My cousin, Sheena, herself a writer, was talking to me recently about writing ‘style’ and I had to admit that it was a subject I had barely considered.

I have always found the written word easy to produce (and to assimilate) and I often prefer to communicate in writing rather than in a personal interview.   If what you’re going to say is  difficult or complex, you have time to consider it carefully and lay it out thoughtfully.   You cannot be interrupted during the process nor do you have to deal with the other person’s emotional responses.   They in their turn have time to think over their reaction and response.   And if the subject were a major or significant issue, you would of course in your written communication, offer to see them in person if they wished.

It would appear to anyone watching me that I sit down to my machine (or take up my notebook) and write immediately and at length with neither hesitation nor preparation.  This is not true.   I will probably have ‘written’ the piece several times in my head, reshaping it, deciding on the ending (which is much easier than the beginning), trying out and discarding phrases.   So when it comes to the actual writing, I’ve already ‘written’ several drafts.   At this stage, I rarely rewrite and what I put down largely stands.   I sometimes shuffle the sentences.   When the piece is completely written, I may check if certain things are accurate and whether my conclusion is fair.    Occasionally I pass the article in front of John.   He rarely alters more than a word or two and he has never said, don’t publish it;  if he did then probably I wouldn’t.  He never makes any comment on my writing style.

And yet writing style is as distinctive as walking, is it not?   We can identify the footstep of those we love out of thousands of steps, yet it would be very difficult to describe how we pick it out.   John’s step is fast, long and surprisingly light, yet that description which is the best I can give would in no way help others to recognise it.    Yet I can identify his coming from afar off, the sound of his step leaping out at me from the background cacophony, even when I am not listening for it.    No-one else’s step, not even those of his sons, sounds like it.

Nowadays in our communications, we’ve mostly lost the intimate give away of the actual handwriting from which conclusions about the personality, education, age, emotional state and physical well being of the writer can all be drawn.     (Mind you, erroneous conclusions can be reached as when the foolhardy Mrs Beck had her latest au pair’s (me!) handwriting analysed and was reassured to learn that she was capable, honest and reliable – which I hope was true – but was not informed that she was of an independent nature, not inclined to do what she was told, not easily impressed and deeply resentful of invasions of privacy, and not especially anxious to please.    I wonder if the analyst saw that and held her tongue, or whether she was just a charlatan and said what her client wished to hear?   Once Mrs Beck told me she had had my handwriting analysed, although I made no comment, our relationship was doomed.   This happened as we drove out of the airport.)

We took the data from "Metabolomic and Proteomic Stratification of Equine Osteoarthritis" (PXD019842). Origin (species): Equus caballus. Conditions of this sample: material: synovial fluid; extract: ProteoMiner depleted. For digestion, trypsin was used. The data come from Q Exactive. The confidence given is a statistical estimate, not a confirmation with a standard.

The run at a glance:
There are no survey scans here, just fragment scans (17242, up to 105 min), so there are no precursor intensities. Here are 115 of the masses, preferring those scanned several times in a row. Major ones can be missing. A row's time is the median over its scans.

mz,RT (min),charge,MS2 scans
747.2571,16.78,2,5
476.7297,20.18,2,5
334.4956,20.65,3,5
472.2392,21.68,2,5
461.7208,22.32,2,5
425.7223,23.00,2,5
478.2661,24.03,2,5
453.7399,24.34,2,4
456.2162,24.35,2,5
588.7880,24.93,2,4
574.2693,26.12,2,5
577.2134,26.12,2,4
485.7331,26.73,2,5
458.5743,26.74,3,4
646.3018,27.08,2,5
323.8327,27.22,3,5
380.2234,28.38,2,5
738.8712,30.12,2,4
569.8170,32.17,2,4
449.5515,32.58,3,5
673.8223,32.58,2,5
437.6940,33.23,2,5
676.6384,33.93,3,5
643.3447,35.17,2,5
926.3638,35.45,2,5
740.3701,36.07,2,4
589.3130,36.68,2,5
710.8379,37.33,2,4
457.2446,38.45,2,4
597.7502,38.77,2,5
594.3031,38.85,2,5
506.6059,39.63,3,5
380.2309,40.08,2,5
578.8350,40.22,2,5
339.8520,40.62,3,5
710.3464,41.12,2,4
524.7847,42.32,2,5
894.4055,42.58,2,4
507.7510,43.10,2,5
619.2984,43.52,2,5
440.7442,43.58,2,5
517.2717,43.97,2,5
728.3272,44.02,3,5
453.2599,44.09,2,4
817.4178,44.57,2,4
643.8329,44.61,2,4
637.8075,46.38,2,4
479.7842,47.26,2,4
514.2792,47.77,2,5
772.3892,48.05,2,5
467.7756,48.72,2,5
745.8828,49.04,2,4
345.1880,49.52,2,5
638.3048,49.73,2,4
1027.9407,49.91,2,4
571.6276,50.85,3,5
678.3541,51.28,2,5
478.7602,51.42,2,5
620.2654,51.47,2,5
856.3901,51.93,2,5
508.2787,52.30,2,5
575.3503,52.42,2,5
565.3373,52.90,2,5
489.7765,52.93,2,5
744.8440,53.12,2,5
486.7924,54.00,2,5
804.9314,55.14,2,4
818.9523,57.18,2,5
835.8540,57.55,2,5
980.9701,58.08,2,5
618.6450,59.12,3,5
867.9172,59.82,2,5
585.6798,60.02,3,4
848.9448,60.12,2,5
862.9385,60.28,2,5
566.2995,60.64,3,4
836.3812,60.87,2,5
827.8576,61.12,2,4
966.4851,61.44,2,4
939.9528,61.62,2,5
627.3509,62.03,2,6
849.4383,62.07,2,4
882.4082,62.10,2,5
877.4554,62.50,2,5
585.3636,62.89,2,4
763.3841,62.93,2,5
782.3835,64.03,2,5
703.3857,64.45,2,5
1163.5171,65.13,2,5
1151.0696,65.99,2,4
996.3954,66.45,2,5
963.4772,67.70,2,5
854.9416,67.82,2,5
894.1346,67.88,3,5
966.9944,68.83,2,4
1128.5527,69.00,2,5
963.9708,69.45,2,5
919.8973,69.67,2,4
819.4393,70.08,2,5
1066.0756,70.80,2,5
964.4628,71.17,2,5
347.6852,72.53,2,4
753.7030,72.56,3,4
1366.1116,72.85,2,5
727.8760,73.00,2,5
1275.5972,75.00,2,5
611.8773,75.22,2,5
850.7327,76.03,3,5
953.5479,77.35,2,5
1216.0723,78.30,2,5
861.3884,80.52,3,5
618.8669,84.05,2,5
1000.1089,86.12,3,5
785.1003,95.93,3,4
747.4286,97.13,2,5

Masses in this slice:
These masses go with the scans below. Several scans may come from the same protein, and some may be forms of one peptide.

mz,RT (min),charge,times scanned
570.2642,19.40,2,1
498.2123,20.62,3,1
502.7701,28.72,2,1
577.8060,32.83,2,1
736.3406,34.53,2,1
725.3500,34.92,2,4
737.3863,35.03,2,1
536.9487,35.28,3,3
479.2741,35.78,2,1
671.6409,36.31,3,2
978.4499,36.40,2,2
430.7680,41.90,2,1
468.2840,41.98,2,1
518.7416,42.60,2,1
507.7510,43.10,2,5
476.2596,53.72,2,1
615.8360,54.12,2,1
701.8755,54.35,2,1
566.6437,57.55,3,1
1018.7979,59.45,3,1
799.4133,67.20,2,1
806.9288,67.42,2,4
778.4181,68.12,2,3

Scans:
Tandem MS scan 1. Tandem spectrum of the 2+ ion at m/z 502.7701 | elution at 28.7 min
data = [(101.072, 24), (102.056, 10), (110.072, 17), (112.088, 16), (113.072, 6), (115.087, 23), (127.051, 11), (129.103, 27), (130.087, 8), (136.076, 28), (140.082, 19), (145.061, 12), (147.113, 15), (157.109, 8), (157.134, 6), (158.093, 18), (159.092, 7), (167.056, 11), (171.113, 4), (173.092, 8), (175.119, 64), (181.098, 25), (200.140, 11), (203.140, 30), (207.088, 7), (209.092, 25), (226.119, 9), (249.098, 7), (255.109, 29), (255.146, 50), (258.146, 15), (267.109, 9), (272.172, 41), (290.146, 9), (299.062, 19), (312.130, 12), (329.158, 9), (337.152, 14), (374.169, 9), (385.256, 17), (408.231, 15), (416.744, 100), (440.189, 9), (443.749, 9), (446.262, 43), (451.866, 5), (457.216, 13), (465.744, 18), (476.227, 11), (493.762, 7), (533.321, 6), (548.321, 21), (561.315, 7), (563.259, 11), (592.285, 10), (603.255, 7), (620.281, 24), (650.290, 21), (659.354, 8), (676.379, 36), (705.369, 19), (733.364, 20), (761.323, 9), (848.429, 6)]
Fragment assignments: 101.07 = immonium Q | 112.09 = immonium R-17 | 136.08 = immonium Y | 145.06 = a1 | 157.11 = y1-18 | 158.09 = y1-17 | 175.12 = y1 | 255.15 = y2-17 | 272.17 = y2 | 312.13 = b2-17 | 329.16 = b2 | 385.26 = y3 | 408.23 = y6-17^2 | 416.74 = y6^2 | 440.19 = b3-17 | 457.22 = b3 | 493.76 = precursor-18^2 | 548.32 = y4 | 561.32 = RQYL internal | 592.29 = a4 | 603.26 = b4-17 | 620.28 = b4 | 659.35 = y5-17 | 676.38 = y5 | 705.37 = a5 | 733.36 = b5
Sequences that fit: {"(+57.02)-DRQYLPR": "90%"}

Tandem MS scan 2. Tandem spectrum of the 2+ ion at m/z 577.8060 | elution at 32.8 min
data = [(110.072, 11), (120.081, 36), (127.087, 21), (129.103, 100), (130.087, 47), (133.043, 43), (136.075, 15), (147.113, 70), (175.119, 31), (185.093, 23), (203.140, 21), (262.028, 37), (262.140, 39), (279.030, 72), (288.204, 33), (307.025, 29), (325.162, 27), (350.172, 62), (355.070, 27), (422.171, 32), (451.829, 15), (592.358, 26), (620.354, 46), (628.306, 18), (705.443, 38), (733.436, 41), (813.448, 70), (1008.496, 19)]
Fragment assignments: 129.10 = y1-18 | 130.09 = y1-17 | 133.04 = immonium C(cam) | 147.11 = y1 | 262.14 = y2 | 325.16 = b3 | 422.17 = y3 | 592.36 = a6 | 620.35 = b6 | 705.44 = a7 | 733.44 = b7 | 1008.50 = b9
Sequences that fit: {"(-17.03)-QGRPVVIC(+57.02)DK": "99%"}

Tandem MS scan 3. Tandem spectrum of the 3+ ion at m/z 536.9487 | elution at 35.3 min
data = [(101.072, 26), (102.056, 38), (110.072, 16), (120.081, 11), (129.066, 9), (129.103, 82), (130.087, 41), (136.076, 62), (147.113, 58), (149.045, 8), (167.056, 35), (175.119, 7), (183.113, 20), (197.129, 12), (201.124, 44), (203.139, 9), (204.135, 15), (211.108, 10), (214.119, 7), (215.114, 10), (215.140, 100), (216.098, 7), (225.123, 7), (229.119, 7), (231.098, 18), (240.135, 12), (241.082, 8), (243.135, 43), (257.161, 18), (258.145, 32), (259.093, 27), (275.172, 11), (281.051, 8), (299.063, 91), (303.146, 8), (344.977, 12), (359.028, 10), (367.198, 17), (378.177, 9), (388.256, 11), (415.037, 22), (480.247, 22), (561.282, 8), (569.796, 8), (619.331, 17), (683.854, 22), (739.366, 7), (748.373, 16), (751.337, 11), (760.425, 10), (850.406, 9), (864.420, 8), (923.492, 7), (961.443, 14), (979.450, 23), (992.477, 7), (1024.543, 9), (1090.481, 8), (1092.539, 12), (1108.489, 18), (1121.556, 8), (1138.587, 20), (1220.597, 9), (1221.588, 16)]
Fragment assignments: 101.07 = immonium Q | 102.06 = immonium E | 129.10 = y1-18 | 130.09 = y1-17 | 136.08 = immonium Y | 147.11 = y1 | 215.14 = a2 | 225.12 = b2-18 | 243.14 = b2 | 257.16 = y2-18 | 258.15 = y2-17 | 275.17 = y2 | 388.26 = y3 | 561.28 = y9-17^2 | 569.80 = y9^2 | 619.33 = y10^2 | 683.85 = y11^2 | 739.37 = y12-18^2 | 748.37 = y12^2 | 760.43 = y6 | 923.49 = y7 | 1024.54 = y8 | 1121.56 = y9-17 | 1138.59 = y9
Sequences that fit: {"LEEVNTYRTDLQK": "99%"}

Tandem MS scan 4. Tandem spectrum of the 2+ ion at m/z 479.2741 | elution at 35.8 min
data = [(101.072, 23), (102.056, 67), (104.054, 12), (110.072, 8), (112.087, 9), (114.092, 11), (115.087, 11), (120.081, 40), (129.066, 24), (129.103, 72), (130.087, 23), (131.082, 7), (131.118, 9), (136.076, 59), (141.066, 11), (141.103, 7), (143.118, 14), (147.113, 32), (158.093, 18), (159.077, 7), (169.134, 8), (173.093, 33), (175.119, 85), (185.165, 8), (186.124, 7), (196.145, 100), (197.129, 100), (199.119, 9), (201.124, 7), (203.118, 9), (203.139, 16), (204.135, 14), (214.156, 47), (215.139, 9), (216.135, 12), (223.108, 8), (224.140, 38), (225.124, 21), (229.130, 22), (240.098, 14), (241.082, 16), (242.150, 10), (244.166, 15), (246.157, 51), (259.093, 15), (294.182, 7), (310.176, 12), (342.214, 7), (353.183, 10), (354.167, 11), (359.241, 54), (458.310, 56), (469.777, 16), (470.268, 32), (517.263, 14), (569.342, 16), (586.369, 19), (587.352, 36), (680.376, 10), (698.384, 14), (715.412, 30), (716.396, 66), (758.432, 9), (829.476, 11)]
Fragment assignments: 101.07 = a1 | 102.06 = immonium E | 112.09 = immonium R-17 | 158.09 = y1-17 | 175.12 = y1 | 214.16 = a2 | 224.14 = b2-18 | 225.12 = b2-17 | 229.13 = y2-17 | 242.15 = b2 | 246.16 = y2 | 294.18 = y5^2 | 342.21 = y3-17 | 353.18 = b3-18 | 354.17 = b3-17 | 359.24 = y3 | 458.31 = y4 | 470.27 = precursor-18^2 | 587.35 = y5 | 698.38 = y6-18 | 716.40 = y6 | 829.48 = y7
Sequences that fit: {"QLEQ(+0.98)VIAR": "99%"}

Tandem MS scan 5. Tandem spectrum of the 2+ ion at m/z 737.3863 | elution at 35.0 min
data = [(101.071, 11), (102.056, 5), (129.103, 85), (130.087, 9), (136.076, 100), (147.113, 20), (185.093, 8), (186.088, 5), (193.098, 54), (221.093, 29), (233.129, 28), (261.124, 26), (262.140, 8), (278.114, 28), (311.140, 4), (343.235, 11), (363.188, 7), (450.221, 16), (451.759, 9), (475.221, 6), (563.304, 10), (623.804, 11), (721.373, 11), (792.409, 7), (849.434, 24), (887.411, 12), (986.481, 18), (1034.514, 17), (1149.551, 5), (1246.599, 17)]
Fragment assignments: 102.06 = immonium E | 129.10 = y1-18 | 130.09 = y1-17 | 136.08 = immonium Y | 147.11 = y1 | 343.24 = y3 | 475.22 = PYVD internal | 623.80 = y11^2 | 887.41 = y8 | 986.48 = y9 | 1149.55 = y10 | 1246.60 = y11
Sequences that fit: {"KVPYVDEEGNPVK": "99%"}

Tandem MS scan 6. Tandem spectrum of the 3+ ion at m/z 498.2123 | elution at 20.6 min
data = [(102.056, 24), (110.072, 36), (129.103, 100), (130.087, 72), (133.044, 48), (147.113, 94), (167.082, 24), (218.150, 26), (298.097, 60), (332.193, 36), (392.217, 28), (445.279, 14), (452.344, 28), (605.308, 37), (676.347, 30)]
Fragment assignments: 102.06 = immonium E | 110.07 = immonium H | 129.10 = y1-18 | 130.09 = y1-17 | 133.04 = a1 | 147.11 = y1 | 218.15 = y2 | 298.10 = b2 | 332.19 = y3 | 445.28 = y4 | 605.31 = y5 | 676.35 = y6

Yet even the typed word has a certain style.   Over the winter, Sheena sent me a long email while she was ill and had a high temperature.   Although her comments were perfectly lucid, they conveyed that fevered, glittering, restless, burning up element of a fever, and I became quite concerned about her.   (She is fine now.)

I would guess, if a writer thought too much about style, he or she would become stilted or over-worked.   Personally I find if you lose a piece of writing (the wretched computer can have its downside), you can never reproduce it quite so well again.   The original has its own freshness and style that can never be recaptured.

Although obviously it’s part of the tools of a writer to have an extensive vocabulary, I find it extremely irritating when people use an obscure or long word when a more common word would express the concept perfectly accurately.   The point of writing is to convey an idea;  to mount an argument;  to persuade to a point of view;  to point something out, and that should hopefully be done in such a way that the reader both grasps the point easily, and gets pleasure in the process.   It shouldn’t, ever, be about displaying how clever you are.   Writers have a lamentable tendency to this weakness;  some quite  distinguished writers suffering from this difficulty.   In my view, in the case of the late Ian Banks, it was forgivable;  in Ian McEwan it is (just about) tolerable; and in Jeanette Winterston it is unbearable, in part because she frequently uses the rare word incorrectly.

Speaking for myself (and this is regarded as a great fault by people advising you how to sell a written work), I don’t really think about the reader at all.   I assume he or she is educated and intelligent, and if interested in the subject will consider it and come to their own conclusion.   I am frequently surprised by other people’s reactions, and I never have the slightest idea which blogs will arouse alot of interest and which will not.

So now I think I’ve said all I have to say on this subject, and I’ll do what I invariably do, and which is also regarded as a grievous fault by certain people.   I’ll come to a conclusion.   (What’s the point in writing if you don’t come to a conclusion?)

Style is good if you have it, but its substance that counts.